Combined, the trajectory of cheap, high-quality media forgeries is worrying. At the current pace of progress, it may be as little as two or three years before realistic audio forgeries are good enough to fool the untrained ear, and only five or 10 years before forgeries can fool at least some types of forensic analysis. When tools for producing fake video perform at higher quality than today’s CGI and are simultaneously available to untrained amateurs, these forgeries might comprise a large part of the information ecosystem. The growth in this technology will transform the meaning of evidence and truth in domains across journalism, government communications, testimony in criminal justice, and, of course, national security.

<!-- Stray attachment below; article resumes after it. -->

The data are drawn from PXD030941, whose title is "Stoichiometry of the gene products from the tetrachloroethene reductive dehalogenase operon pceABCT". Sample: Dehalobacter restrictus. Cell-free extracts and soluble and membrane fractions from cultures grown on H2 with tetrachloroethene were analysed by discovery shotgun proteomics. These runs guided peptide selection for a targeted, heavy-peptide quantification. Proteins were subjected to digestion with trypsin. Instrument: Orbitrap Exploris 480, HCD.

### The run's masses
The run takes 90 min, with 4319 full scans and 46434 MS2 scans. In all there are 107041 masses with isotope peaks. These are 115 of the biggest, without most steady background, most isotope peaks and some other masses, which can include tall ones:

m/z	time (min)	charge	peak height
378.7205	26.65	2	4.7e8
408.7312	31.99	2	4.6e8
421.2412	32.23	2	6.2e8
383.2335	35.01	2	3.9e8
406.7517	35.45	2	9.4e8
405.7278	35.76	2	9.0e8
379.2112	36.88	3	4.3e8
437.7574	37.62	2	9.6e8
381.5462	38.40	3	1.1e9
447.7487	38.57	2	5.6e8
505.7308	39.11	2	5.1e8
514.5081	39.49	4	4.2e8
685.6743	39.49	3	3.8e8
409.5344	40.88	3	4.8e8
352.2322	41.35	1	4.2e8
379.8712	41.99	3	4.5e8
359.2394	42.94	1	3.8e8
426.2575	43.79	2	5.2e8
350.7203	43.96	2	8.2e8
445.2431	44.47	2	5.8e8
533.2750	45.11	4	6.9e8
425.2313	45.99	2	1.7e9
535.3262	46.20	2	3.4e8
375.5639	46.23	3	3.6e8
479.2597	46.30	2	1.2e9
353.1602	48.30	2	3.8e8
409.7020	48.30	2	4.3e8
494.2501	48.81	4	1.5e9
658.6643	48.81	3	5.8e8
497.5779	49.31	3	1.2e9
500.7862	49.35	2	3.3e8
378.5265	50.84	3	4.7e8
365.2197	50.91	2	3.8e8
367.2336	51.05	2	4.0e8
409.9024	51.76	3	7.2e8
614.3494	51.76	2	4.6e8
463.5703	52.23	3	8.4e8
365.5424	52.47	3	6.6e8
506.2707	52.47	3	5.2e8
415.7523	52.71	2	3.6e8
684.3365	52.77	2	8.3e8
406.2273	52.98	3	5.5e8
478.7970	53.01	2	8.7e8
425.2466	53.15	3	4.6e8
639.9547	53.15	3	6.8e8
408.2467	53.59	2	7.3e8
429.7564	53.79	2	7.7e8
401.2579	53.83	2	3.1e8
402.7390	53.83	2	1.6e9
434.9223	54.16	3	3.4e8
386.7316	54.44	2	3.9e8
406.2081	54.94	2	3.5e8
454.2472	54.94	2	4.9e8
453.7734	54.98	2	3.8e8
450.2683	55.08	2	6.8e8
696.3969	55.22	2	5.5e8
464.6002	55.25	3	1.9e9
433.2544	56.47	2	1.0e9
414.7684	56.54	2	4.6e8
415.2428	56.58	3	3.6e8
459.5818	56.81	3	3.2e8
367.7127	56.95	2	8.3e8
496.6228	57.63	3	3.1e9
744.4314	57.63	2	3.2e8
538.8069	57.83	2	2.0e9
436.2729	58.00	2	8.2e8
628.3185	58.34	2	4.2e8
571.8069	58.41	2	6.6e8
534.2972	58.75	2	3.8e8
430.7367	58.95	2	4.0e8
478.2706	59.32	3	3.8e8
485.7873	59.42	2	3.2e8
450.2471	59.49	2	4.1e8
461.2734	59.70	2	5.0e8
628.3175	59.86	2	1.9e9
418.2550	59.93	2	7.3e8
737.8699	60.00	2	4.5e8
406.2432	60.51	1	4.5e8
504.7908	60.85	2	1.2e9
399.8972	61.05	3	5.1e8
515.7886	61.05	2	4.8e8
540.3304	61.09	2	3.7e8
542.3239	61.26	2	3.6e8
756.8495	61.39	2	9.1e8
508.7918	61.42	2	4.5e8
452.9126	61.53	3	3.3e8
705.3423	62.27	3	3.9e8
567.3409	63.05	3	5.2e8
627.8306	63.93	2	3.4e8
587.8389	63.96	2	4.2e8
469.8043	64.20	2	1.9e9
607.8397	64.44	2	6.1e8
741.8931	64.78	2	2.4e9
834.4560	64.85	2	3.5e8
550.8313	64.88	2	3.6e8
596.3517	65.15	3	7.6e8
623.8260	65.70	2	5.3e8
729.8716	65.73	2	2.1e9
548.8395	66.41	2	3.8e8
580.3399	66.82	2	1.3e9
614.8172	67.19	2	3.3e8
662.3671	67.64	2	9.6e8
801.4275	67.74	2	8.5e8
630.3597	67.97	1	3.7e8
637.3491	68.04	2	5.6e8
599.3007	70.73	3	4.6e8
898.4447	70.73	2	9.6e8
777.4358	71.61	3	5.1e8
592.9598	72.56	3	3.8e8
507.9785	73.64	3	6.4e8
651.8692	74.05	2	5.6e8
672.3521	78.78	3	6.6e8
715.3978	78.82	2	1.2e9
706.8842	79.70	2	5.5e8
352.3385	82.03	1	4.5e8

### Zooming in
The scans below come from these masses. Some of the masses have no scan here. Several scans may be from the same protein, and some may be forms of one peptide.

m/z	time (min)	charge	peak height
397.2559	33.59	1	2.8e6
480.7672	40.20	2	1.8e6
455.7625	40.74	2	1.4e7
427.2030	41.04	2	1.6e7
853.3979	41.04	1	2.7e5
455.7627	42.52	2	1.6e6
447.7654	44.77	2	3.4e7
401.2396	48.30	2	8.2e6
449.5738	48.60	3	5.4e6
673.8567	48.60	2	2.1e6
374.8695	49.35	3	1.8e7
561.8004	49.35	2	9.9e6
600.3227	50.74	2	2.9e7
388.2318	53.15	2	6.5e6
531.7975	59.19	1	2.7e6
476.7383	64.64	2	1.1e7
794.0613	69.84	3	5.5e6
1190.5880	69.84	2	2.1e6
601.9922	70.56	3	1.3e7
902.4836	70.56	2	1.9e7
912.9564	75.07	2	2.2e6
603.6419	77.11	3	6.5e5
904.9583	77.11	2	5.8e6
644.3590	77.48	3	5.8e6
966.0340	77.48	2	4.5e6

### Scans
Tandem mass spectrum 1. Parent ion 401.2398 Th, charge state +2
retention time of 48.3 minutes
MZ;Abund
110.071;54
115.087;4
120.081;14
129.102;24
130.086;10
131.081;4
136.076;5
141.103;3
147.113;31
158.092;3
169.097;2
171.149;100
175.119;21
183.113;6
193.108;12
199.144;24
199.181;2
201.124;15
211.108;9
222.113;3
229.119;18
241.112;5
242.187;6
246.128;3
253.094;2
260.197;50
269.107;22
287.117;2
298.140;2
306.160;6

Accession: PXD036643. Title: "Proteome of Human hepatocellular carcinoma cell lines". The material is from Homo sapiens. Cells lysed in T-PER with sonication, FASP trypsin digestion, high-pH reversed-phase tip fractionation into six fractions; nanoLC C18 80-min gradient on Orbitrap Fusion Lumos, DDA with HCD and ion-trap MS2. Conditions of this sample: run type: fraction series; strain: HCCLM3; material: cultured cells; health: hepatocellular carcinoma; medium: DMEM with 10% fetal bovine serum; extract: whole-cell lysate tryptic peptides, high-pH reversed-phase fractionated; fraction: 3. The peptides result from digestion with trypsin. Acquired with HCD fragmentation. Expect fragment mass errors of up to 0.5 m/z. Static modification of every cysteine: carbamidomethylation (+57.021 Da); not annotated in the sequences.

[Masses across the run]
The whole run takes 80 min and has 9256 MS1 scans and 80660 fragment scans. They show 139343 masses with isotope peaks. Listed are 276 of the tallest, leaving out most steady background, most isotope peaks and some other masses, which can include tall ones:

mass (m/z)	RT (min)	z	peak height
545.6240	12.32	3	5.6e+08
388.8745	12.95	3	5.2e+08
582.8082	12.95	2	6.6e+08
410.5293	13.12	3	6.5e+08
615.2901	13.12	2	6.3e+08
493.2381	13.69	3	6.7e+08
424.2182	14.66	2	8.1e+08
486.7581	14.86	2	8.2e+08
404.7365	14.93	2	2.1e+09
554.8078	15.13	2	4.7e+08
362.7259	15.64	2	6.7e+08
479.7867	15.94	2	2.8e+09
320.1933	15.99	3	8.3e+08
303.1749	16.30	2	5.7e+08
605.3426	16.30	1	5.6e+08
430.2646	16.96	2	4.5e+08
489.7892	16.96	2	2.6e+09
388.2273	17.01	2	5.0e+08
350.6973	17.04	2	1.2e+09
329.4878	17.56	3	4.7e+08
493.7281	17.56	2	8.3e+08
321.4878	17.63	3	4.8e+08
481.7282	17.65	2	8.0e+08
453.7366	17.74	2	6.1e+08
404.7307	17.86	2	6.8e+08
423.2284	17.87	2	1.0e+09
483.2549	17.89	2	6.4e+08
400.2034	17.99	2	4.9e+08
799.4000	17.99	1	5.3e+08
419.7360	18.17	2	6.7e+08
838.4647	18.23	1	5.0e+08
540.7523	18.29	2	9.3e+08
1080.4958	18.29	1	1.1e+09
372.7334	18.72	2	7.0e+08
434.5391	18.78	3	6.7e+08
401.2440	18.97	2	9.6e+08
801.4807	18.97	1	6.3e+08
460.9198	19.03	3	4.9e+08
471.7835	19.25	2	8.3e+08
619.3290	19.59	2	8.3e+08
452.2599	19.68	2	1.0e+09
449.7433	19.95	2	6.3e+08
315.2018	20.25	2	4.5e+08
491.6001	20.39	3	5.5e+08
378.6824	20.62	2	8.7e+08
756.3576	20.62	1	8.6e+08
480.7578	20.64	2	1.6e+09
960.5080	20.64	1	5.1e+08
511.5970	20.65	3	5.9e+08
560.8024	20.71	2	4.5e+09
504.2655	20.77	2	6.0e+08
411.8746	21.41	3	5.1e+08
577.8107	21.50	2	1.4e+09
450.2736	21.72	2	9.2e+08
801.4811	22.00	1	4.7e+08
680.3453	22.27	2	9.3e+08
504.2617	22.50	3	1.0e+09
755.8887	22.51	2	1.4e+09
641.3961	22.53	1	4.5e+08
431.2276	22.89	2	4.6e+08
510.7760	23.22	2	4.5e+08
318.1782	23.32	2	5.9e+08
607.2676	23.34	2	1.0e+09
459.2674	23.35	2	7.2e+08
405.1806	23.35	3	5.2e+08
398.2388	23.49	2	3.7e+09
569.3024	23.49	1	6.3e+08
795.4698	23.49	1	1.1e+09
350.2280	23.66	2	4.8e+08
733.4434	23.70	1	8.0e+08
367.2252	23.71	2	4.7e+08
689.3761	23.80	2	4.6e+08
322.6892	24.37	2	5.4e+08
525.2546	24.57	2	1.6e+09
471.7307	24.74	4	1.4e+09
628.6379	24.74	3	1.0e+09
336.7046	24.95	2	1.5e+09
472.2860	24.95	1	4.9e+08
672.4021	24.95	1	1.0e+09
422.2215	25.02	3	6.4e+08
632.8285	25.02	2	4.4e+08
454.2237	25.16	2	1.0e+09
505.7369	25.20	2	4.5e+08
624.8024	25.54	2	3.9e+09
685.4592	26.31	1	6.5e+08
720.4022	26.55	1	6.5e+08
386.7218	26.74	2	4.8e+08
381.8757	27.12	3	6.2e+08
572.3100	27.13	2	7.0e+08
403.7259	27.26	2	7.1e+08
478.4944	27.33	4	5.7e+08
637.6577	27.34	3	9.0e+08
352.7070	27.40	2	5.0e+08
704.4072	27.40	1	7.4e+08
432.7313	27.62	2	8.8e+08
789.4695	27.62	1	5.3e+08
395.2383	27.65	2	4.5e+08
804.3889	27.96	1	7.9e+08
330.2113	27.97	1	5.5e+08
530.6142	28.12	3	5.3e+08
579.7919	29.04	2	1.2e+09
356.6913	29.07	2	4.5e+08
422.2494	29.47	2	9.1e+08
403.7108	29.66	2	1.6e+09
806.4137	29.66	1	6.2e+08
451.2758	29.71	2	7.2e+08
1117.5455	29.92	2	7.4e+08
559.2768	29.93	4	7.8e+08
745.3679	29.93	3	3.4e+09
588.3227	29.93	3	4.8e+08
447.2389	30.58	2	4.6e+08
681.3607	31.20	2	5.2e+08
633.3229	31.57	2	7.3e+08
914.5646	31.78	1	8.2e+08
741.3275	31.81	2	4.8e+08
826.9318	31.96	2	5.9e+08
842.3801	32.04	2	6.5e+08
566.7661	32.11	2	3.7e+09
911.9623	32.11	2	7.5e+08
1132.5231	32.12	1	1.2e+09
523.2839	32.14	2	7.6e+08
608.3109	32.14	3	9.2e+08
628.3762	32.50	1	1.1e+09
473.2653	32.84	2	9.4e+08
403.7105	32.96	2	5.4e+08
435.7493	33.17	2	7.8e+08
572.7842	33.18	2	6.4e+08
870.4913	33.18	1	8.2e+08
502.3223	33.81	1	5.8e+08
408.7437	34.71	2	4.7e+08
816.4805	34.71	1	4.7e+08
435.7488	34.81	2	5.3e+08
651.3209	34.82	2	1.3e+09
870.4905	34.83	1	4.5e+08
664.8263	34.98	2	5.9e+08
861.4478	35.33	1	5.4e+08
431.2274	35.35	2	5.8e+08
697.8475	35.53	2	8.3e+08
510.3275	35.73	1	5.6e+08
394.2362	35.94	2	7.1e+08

The Russian intelligence service employs thousands of full-time workers who author fake news articles, social media posts, and comments on mainstream websites. These agents in turn control millions of botnet social media accounts that tweet about politics in order to shape national discourse. A study by the Computational Propaganda Research Project at the Oxford Internet Institute found that half of all Twitter accounts regularly commenting about politics in Russia were bots. And these operations don’t stop at the Russian border: In the US, Russian social media bots have already demonstrated an ability to drive mainstream media coverage of fake news and even influence American stock prices.